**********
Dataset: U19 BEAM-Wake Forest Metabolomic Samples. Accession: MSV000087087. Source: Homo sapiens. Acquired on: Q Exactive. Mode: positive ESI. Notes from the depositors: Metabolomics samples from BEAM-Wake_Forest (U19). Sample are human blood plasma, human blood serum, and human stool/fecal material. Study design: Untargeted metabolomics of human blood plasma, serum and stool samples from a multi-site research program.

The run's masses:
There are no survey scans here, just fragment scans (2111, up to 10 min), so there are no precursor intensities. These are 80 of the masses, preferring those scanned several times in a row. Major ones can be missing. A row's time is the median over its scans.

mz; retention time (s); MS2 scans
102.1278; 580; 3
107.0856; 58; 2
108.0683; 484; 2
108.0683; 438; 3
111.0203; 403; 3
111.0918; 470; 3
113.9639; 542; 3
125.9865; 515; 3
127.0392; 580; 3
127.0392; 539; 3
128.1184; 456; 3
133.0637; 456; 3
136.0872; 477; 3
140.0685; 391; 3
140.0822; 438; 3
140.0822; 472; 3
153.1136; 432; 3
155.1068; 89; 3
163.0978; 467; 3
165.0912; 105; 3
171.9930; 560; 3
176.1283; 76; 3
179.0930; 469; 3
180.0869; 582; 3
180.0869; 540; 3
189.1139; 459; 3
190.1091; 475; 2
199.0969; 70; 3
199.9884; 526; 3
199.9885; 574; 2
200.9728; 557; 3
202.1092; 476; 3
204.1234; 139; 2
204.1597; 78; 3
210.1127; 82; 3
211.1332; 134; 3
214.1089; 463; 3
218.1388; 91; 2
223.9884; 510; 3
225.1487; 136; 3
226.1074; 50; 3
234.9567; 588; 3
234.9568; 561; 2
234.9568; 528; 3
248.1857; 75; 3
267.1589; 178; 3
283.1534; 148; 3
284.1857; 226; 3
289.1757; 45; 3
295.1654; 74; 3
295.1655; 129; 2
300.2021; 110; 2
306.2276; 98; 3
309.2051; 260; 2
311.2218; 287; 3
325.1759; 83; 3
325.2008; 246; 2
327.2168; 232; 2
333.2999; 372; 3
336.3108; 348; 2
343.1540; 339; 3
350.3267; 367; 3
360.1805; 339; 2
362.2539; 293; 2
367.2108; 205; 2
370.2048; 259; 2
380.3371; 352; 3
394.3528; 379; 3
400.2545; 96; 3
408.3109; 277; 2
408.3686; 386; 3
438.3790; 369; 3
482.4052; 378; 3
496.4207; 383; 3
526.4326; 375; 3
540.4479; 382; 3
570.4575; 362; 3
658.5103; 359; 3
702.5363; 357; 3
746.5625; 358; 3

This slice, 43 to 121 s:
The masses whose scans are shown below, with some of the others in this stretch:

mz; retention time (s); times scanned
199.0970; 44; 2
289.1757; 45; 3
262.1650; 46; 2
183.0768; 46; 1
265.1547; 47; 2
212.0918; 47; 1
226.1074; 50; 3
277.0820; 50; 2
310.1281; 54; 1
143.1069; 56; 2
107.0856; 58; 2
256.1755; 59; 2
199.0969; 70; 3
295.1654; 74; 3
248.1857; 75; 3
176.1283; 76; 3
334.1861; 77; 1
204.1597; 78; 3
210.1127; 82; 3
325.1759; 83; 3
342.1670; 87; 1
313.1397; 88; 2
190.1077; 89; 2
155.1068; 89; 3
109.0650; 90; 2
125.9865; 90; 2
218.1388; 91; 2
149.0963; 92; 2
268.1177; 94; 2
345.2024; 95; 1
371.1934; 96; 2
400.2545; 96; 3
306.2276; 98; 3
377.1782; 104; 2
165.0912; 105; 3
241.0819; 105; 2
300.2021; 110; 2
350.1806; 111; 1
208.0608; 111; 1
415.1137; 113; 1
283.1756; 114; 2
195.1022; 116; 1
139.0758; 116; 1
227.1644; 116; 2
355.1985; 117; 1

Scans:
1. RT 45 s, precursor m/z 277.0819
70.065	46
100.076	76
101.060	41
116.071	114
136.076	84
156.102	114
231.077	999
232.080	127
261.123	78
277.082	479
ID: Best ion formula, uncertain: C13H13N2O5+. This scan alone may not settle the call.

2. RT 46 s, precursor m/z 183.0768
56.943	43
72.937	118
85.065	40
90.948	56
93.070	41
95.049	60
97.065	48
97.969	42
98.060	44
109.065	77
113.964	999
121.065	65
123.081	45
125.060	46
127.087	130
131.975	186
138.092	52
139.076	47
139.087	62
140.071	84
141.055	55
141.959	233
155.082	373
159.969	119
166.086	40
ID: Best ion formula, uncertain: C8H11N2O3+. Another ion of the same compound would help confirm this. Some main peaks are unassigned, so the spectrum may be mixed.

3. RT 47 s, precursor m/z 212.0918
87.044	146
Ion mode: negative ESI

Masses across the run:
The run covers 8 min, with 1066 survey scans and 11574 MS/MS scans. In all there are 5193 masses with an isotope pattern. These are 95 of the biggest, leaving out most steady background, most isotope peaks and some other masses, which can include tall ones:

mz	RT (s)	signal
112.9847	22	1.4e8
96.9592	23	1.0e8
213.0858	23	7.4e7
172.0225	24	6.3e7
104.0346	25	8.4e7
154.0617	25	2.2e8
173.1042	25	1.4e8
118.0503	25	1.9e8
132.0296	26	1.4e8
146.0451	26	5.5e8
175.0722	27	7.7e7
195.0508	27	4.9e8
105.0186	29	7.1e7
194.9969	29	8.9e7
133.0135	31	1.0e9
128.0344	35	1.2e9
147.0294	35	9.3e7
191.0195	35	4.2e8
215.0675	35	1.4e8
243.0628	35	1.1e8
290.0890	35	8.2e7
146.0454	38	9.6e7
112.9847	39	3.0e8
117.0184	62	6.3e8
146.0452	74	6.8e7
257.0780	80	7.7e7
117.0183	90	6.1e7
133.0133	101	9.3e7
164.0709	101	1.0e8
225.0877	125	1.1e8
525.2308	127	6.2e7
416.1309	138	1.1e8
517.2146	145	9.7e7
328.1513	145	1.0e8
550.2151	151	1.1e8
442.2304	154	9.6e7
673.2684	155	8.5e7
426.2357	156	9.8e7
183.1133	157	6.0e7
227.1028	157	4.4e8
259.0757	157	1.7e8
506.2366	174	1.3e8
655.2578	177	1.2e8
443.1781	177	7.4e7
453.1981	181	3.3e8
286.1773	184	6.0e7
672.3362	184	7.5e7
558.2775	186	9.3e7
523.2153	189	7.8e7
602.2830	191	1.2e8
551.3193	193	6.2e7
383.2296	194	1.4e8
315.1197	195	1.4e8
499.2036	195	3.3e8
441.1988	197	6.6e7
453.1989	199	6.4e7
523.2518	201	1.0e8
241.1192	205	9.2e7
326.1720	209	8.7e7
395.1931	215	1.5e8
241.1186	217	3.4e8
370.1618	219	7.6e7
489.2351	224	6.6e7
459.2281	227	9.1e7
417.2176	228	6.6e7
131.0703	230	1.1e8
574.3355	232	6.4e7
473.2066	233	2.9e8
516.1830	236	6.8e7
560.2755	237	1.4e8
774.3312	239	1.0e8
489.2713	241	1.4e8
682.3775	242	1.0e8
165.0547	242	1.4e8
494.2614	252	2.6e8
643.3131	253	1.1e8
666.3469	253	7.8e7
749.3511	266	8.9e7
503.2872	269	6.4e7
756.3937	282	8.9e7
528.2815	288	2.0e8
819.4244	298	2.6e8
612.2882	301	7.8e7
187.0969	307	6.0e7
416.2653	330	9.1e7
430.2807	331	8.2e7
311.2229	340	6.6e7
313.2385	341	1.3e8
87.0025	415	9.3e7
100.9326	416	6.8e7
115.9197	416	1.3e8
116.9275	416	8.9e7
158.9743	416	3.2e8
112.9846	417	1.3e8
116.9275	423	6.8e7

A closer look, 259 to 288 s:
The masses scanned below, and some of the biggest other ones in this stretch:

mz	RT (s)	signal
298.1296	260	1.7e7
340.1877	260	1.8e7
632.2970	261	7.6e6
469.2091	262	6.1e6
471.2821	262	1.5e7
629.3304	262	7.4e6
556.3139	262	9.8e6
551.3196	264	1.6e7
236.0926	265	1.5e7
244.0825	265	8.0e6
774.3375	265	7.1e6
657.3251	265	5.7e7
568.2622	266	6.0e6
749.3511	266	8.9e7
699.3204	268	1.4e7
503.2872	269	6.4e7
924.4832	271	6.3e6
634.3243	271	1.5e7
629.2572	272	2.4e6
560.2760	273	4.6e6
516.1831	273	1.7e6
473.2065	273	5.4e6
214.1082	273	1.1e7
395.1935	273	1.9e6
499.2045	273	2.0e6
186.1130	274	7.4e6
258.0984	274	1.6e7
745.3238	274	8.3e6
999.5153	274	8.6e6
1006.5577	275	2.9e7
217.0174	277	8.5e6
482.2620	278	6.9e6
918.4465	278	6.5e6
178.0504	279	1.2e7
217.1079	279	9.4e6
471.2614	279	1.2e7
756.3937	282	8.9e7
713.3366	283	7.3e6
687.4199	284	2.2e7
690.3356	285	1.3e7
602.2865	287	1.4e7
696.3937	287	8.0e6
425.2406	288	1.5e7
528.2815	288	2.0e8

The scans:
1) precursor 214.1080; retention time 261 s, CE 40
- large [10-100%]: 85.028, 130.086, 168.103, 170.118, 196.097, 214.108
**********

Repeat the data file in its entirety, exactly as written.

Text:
Dataset: U19 BEAM-Wake Forest Metabolomic Samples. Accession: MSV000087087. Source: Homo sapiens. Acquired on: Q Exactive. Mode: positive ESI. Notes from the depositors: Metabolomics samples from BEAM-Wake_Forest (U19). Sample are human blood plasma, human blood serum, and human stool/fecal material. Study design: Untargeted metabolomics of human blood plasma, serum and stool samples from a multi-site research program.

The run's masses:
There are no survey scans here, just fragment scans (2111, up to 10 min), so there are no precursor intensities. These are 80 of the masses, preferring those scanned several times in a row. Major ones can be missing. A row's time is the median over its scans.

mz; retention time (s); MS2 scans
102.1278; 580; 3
107.0856; 58; 2
108.0683; 484; 2
108.0683; 438; 3
111.0203; 403; 3
111.0918; 470; 3
113.9639; 542; 3
125.9865; 515; 3
127.0392; 580; 3
127.0392; 539; 3
128.1184; 456; 3
133.0637; 456; 3
136.0872; 477; 3
140.0685; 391; 3
140.0822; 438; 3
140.0822; 472; 3
153.1136; 432; 3
155.1068; 89; 3
163.0978; 467; 3
165.0912; 105; 3
171.9930; 560; 3
176.1283; 76; 3
179.0930; 469; 3
180.0869; 582; 3
180.0869; 540; 3
189.1139; 459; 3
190.1091; 475; 2
199.0969; 70; 3
199.9884; 526; 3
199.9885; 574; 2
200.9728; 557; 3
202.1092; 476; 3
204.1234; 139; 2
204.1597; 78; 3
210.1127; 82; 3
211.1332; 134; 3
214.1089; 463; 3
218.1388; 91; 2
223.9884; 510; 3
225.1487; 136; 3
226.1074; 50; 3
234.9567; 588; 3
234.9568; 561; 2
234.9568; 528; 3
248.1857; 75; 3
267.1589; 178; 3
283.1534; 148; 3
284.1857; 226; 3
289.1757; 45; 3
295.1654; 74; 3
295.1655; 129; 2
300.2021; 110; 2
306.2276; 98; 3
309.2051; 260; 2
311.2218; 287; 3
325.1759; 83; 3
325.2008; 246; 2
327.2168; 232; 2
333.2999; 372; 3
336.3108; 348; 2
343.1540; 339; 3
350.3267; 367; 3
360.1805; 339; 2
362.2539; 293; 2
367.2108; 205; 2
370.2048; 259; 2
380.3371; 352; 3
394.3528; 379; 3
400.2545; 96; 3
408.3109; 277; 2
408.3686; 386; 3
438.3790; 369; 3
482.4052; 378; 3
496.4207; 383; 3
526.4326; 375; 3
540.4479; 382; 3
570.4575; 362; 3
658.5103; 359; 3
702.5363; 357; 3
746.5625; 358; 3

This slice, 43 to 121 s:
The masses whose scans are shown below, with some of the others in this stretch:

mz; retention time (s); times scanned
199.0970; 44; 2
289.1757; 45; 3
262.1650; 46; 2
183.0768; 46; 1
265.1547; 47; 2
212.0918; 47; 1
226.1074; 50; 3
277.0820; 50; 2
310.1281; 54; 1
143.1069; 56; 2
107.0856; 58; 2
256.1755; 59; 2
199.0969; 70; 3
295.1654; 74; 3
248.1857; 75; 3
176.1283; 76; 3
334.1861; 77; 1
204.1597; 78; 3
210.1127; 82; 3
325.1759; 83; 3
342.1670; 87; 1
313.1397; 88; 2
190.1077; 89; 2
155.1068; 89; 3
109.0650; 90; 2
125.9865; 90; 2
218.1388; 91; 2
149.0963; 92; 2
268.1177; 94; 2
345.2024; 95; 1
371.1934; 96; 2
400.2545; 96; 3
306.2276; 98; 3
377.1782; 104; 2
165.0912; 105; 3
241.0819; 105; 2
300.2021; 110; 2
350.1806; 111; 1
208.0608; 111; 1
415.1137; 113; 1
283.1756; 114; 2
195.1022; 116; 1
139.0758; 116; 1
227.1644; 116; 2
355.1985; 117; 1

Scans:
1. RT 45 s, precursor m/z 277.0819
70.065	46
100.076	76
101.060	41
116.071	114
136.076	84
156.102	114
231.077	999
232.080	127
261.123	78
277.082	479
ID: Best ion formula, uncertain: C13H13N2O5+. This scan alone may not settle the call.

2. RT 46 s, precursor m/z 183.0768
56.943	43
72.937	118
85.065	40
90.948	56
93.070	41
95.049	60
97.065	48
97.969	42
98.060	44
109.065	77
113.964	999
121.065	65
123.081	45
125.060	46
127.087	130
131.975	186
138.092	52
139.076	47
139.087	62
140.071	84
141.055	55
141.959	233
155.082	373
159.969	119
166.086	40
ID: Best ion formula, uncertain: C8H11N2O3+. Another ion of the same compound would help confirm this. Some main peaks are unassigned, so the spectrum may be mixed.

3. RT 47 s, precursor m/z 212.0918
87.044	146
Ion mode: negative ESI

Masses across the run:
The run covers 8 min, with 1066 survey scans and 11574 MS/MS scans. In all there are 5193 masses with an isotope pattern. These are 95 of the biggest, leaving out most steady background, most isotope peaks and some other masses, which can include tall ones:

mz	RT (s)	signal
112.9847	22	1.4e8
96.9592	23	1.0e8
213.0858	23	7.4e7
172.0225	24	6.3e7
104.0346	25	8.4e7
154.0617	25	2.2e8
173.1042	25	1.4e8
118.0503	25	1.9e8
132.0296	26	1.4e8
146.0451	26	5.5e8
175.0722	27	7.7e7
195.0508	27	4.9e8
105.0186	29	7.1e7
194.9969	29	8.9e7
133.0135	31	1.0e9
128.0344	35	1.2e9
147.0294	35	9.3e7
191.0195	35	4.2e8
215.0675	35	1.4e8
243.0628	35	1.1e8
290.0890	35	8.2e7
146.0454	38	9.6e7
112.9847	39	3.0e8
117.0184	62	6.3e8
146.0452	74	6.8e7
257.0780	80	7.7e7
117.0183	90	6.1e7
133.0133	101	9.3e7
164.0709	101	1.0e8
225.0877	125	1.1e8
525.2308	127	6.2e7
416.1309	138	1.1e8
517.2146	145	9.7e7
328.1513	145	1.0e8
550.2151	151	1.1e8
442.2304	154	9.6e7
673.2684	155	8.5e7
426.2357	156	9.8e7
183.1133	157	6.0e7
227.1028	157	4.4e8
259.0757	157	1.7e8
506.2366	174	1.3e8
655.2578	177	1.2e8
443.1781	177	7.4e7
453.1981	181	3.3e8
286.1773	184	6.0e7
672.3362	184	7.5e7
558.2775	186	9.3e7
523.2153	189	7.8e7
602.2830	191	1.2e8
551.3193	193	6.2e7
383.2296	194	1.4e8
315.1197	195	1.4e8
499.2036	195	3.3e8
441.1988	197	6.6e7
453.1989	199	6.4e7
523.2518	201	1.0e8
241.1192	205	9.2e7
326.1720	209	8.7e7
395.1931	215	1.5e8
241.1186	217	3.4e8
370.1618	219	7.6e7
489.2351	224	6.6e7
459.2281	227	9.1e7
417.2176	228	6.6e7
131.0703	230	1.1e8
574.3355	232	6.4e7
473.2066	233	2.9e8
516.1830	236	6.8e7
560.2755	237	1.4e8
774.3312	239	1.0e8
489.2713	241	1.4e8
682.3775	242	1.0e8
165.0547	242	1.4e8
494.2614	252	2.6e8
643.3131	253	1.1e8
666.3469	253	7.8e7
749.3511	266	8.9e7
503.2872	269	6.4e7
756.3937	282	8.9e7
528.2815	288	2.0e8
819.4244	298	2.6e8
612.2882	301	7.8e7
187.0969	307	6.0e7
416.2653	330	9.1e7
430.2807	331	8.2e7
311.2229	340	6.6e7
313.2385	341	1.3e8
87.0025	415	9.3e7
100.9326	416	6.8e7
115.9197	416	1.3e8
116.9275	416	8.9e7
158.9743	416	3.2e8
112.9846	417	1.3e8
116.9275	423	6.8e7

A closer look, 259 to 288 s:
The masses scanned below, and some of the biggest other ones in this stretch:

mz	RT (s)	signal
298.1296	260	1.7e7
340.1877	260	1.8e7
632.2970	261	7.6e6
469.2091	262	6.1e6
471.2821	262	1.5e7
629.3304	262	7.4e6
556.3139	262	9.8e6
551.3196	264	1.6e7
236.0926	265	1.5e7
244.0825	265	8.0e6
774.3375	265	7.1e6
657.3251	265	5.7e7
568.2622	266	6.0e6
749.3511	266	8.9e7
699.3204	268	1.4e7
503.2872	269	6.4e7
924.4832	271	6.3e6
634.3243	271	1.5e7
629.2572	272	2.4e6
560.2760	273	4.6e6
516.1831	273	1.7e6
473.2065	273	5.4e6
214.1082	273	1.1e7
395.1935	273	1.9e6
499.2045	273	2.0e6
186.1130	274	7.4e6
258.0984	274	1.6e7
745.3238	274	8.3e6
999.5153	274	8.6e6
1006.5577	275	2.9e7
217.0174	277	8.5e6
482.2620	278	6.9e6
918.4465	278	6.5e6
178.0504	279	1.2e7
217.1079	279	9.4e6
471.2614	279	1.2e7
756.3937	282	8.9e7
713.3366	283	7.3e6
687.4199	284	2.2e7
690.3356	285	1.3e7
602.2865	287	1.4e7
696.3937	287	8.0e6
425.2406	288	1.5e7
528.2815	288	2.0e8

The scans:
1) precursor 214.1080; retention time 261 s, CE 40
- large [10-100%]: 85.028, 130.086, 168.103, 170.118, 196.097, 214.108